Last week we wrote about three things you should look for in your recommendation writers to ensure that your letters of recommendation include “Pound the Table!” levels of enthusiasm. Your business school recommendation writers need to know you well, they need to care about you, and they need to believe in you. These criteria may seem a bit obvious, but it’s hard for someone to shout, “This is someone you need to admit to your MBA program!” unless these are all true.
For sure, a necessary ingredient is a recommendation writer who’s very willing to write a glowing letter for you. But, even if someone has the best of intentions, how can you be sure he will write a great letter for you? How can you equip them with what they need to help you as much as possible? Today we’ll look at three things you can (no… should!) do to help your recommenders help you as much as possible:
Let Them Know That Effusive Praise Is Not Unprofessional
When writing an important business letter, especially when you don’t know the recipient, it’s only natural to err on the side of sounding extremely formal. Of course, your recommenders should sound professional, communicate clearly, and write correctly, but that does not mean that they need to sound so stiff that they could be delivering a prepared hostage statement. When we write formal business letters, the voice we use tends to be very monotone, and we tend to avoid using very many superlatives… This is far less likely to grab the reader than something that states, “I’ve managed quite a few young professionals over the past dozen years, and no one has impressed me like [insert your name here] has. Here’s why…” Of course, hopefully that’s true (read Part I again to be sure!). If it’s not, then you may need to keep looking for another recommender.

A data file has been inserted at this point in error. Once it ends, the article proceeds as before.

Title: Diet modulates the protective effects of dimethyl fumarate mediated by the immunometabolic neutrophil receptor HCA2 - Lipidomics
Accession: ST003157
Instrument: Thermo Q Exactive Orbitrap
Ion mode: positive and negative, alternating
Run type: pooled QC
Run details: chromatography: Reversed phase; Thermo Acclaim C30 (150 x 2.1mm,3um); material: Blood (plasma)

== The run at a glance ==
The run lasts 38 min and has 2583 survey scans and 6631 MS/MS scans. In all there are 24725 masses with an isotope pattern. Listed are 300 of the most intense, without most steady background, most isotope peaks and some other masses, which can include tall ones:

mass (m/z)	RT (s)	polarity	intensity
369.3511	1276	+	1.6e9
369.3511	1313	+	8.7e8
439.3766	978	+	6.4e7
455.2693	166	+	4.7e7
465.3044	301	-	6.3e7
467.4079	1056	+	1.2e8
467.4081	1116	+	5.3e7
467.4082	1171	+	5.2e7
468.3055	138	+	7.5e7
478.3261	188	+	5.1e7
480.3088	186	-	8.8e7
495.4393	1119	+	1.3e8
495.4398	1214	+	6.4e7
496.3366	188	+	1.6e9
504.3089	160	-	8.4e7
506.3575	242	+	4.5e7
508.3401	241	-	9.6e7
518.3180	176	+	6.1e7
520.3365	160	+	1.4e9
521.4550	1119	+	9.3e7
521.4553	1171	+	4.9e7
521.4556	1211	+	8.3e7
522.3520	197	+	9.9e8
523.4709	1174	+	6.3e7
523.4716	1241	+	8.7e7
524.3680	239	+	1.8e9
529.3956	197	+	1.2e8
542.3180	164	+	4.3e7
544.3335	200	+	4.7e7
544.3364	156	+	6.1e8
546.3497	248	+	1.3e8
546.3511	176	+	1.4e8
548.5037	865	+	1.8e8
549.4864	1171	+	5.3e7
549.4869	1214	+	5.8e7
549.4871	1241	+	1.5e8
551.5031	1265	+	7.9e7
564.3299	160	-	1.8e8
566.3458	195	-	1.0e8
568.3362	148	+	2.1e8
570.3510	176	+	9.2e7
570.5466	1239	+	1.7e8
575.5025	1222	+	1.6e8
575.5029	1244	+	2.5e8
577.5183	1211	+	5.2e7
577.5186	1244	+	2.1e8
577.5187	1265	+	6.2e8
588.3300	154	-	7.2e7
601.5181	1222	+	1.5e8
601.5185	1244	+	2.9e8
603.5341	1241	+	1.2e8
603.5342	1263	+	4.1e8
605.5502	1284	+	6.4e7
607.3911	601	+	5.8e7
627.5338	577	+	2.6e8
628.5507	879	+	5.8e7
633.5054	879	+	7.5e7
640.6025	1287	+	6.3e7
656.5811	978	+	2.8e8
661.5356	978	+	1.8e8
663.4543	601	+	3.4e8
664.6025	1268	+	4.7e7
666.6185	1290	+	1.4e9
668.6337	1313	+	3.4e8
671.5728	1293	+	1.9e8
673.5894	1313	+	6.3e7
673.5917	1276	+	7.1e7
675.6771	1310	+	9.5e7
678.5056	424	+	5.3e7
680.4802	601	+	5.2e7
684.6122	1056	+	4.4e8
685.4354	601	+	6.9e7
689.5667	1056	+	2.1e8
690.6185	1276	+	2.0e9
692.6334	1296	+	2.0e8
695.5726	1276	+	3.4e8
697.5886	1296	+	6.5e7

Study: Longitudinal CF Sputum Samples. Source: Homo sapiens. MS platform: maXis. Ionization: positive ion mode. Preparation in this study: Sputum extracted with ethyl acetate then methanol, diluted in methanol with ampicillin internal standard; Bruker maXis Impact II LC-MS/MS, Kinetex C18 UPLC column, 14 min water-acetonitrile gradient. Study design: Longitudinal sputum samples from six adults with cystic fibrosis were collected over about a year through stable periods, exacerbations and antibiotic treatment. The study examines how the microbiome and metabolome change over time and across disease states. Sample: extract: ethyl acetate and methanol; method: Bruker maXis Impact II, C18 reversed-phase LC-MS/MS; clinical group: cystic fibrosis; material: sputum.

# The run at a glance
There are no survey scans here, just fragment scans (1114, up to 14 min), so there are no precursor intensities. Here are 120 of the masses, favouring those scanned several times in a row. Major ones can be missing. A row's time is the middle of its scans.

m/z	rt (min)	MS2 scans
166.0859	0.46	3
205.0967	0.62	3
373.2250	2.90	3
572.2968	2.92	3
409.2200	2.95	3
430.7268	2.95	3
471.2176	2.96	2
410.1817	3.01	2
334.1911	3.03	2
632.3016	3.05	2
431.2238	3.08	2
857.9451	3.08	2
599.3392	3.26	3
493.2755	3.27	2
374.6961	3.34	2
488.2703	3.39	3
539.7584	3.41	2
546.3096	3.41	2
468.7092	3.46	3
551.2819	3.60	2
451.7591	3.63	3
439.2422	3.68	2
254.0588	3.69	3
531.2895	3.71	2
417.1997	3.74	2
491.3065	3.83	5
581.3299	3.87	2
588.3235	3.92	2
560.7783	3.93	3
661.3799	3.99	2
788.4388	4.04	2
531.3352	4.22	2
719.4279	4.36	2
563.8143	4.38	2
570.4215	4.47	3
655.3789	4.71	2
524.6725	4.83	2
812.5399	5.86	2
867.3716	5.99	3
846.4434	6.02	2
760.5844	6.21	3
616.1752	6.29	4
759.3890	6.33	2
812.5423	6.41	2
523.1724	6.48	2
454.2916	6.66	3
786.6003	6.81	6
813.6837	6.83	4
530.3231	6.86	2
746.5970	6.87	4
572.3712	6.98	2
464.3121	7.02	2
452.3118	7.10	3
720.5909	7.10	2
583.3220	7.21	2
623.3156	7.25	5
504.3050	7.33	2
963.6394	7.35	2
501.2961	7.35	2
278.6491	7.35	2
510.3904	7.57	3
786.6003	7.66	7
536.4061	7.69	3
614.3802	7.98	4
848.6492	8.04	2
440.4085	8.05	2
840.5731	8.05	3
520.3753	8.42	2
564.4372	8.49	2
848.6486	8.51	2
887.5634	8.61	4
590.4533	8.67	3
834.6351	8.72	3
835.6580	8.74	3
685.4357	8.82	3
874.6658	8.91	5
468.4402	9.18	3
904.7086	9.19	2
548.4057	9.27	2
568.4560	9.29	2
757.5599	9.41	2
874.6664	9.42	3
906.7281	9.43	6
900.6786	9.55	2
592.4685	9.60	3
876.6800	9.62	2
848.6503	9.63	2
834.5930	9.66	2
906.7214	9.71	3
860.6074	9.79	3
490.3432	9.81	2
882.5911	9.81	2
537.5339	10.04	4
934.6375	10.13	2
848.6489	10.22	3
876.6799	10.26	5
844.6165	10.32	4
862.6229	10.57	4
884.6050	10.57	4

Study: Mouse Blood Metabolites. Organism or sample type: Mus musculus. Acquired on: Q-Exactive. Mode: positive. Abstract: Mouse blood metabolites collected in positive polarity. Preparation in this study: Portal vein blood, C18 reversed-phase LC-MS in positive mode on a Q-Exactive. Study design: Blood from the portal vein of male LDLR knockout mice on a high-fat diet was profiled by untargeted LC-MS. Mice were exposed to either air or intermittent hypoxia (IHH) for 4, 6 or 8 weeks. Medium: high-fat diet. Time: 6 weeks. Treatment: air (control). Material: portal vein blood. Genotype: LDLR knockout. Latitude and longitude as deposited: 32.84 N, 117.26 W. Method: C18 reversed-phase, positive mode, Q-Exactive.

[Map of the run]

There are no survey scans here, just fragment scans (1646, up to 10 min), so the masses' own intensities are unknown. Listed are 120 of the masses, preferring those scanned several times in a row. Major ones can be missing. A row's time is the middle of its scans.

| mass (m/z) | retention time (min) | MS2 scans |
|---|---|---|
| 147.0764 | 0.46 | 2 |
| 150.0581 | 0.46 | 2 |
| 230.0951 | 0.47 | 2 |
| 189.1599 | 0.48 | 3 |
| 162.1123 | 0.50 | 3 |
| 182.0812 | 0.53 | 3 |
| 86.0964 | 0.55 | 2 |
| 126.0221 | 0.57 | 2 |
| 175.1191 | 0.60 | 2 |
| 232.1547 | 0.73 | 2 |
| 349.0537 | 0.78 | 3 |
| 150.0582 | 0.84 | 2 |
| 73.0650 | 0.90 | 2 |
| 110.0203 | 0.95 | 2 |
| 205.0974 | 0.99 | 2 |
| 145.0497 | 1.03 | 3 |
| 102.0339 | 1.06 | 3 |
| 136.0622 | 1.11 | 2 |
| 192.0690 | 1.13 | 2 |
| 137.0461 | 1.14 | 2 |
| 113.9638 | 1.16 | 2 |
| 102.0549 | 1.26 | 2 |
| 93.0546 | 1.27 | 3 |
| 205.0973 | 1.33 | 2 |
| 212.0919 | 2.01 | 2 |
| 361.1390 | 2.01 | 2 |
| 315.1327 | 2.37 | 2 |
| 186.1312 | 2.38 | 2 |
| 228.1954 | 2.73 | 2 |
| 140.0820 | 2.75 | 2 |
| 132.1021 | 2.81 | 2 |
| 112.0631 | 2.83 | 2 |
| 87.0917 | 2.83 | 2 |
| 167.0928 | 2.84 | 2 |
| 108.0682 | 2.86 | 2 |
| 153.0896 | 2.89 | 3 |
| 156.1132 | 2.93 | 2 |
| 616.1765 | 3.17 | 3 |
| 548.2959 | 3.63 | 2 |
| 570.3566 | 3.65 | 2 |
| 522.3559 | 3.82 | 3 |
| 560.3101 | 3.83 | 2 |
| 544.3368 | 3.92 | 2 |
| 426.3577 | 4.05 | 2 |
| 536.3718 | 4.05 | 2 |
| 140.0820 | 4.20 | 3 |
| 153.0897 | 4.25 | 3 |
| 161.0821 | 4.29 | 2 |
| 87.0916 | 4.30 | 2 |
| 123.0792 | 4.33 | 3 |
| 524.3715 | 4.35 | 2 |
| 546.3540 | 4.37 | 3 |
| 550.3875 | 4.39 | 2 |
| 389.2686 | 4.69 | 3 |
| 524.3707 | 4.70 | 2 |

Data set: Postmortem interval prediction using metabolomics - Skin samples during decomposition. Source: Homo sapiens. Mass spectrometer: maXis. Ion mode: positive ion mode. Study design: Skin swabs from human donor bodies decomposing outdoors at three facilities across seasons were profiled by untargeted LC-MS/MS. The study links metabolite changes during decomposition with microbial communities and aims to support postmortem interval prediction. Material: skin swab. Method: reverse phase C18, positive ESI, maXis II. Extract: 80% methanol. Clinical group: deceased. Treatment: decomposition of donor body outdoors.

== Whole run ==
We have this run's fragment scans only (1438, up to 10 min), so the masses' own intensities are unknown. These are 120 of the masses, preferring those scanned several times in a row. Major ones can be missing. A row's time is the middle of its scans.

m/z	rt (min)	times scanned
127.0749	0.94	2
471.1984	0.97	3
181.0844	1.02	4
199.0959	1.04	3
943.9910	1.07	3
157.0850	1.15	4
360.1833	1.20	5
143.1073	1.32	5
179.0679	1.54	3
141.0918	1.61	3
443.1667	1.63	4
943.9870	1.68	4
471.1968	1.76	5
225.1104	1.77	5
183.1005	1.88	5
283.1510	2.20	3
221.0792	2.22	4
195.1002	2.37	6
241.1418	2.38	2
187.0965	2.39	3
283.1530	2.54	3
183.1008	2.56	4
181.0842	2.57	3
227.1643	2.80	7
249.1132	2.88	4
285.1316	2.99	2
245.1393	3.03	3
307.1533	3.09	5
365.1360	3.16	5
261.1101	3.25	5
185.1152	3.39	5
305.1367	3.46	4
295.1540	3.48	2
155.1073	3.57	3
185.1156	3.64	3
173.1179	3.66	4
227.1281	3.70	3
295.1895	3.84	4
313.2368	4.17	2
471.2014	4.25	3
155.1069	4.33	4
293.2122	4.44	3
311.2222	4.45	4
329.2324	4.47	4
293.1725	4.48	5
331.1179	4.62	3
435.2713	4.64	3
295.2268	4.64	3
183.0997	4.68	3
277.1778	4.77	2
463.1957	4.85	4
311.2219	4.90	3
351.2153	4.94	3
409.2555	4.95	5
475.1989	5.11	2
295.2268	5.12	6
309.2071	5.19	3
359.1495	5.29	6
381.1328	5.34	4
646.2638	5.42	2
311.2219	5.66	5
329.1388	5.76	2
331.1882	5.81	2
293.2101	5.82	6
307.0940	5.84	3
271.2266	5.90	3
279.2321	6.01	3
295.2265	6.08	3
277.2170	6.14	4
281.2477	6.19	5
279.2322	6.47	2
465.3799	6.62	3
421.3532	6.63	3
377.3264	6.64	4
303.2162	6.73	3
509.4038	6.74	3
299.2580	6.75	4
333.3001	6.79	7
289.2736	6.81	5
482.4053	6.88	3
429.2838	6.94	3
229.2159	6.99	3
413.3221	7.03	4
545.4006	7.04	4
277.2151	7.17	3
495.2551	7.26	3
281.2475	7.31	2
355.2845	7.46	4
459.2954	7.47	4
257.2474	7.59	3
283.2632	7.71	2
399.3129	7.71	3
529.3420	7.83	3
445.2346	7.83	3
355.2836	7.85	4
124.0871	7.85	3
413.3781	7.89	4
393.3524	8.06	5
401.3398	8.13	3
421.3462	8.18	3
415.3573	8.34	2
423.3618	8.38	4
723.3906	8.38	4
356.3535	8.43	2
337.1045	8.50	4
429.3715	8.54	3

Arm Them with Specific Examples to Illustrate Your Greatness
Even when your recommenders love you and want to see you succeed, when they sit down to start writing your letters of recommendation, they may not realize that it’s simply not enough to say, “This applicant has great leadership skills.” They need to say, “This applicant has great leadership skills, and here’s an example from a few months ago to show you why.” And, once they do realize that “show, don’t tell” is in fact the name of the game, they probably won’t have multiple examples handy to help back up their statements about you. Your job therefore is to provide them with these examples, in written form. If you’re wondering if providing such a “cheat sheet” is ethical or is a good idea, the answer is an unequivocal “Yes!” to both. Don’t leave your recommenders wondering how to shoe how great you really are.
Tell Them It’s Okay to Ask for Help
When you give your recommenders the necessary forms, deadlines, and key background information about yourself, it’s often too easy for them to feel that they need to go off on their own and not come back until they have a final recommendation for you. Definitely do not let them suffer alone or allow them to put things off to the last minute. They’re busy, for sure, but it also may be writer’s block that is keeping them from digging into the task at hand. Let them know that it’s okay to ask for help, or to show you a sample paragraph and ask, “Do I seem to be on the right track here?” Doing so will make their jobs easier, and will give you peace of mind as you know that things are happening.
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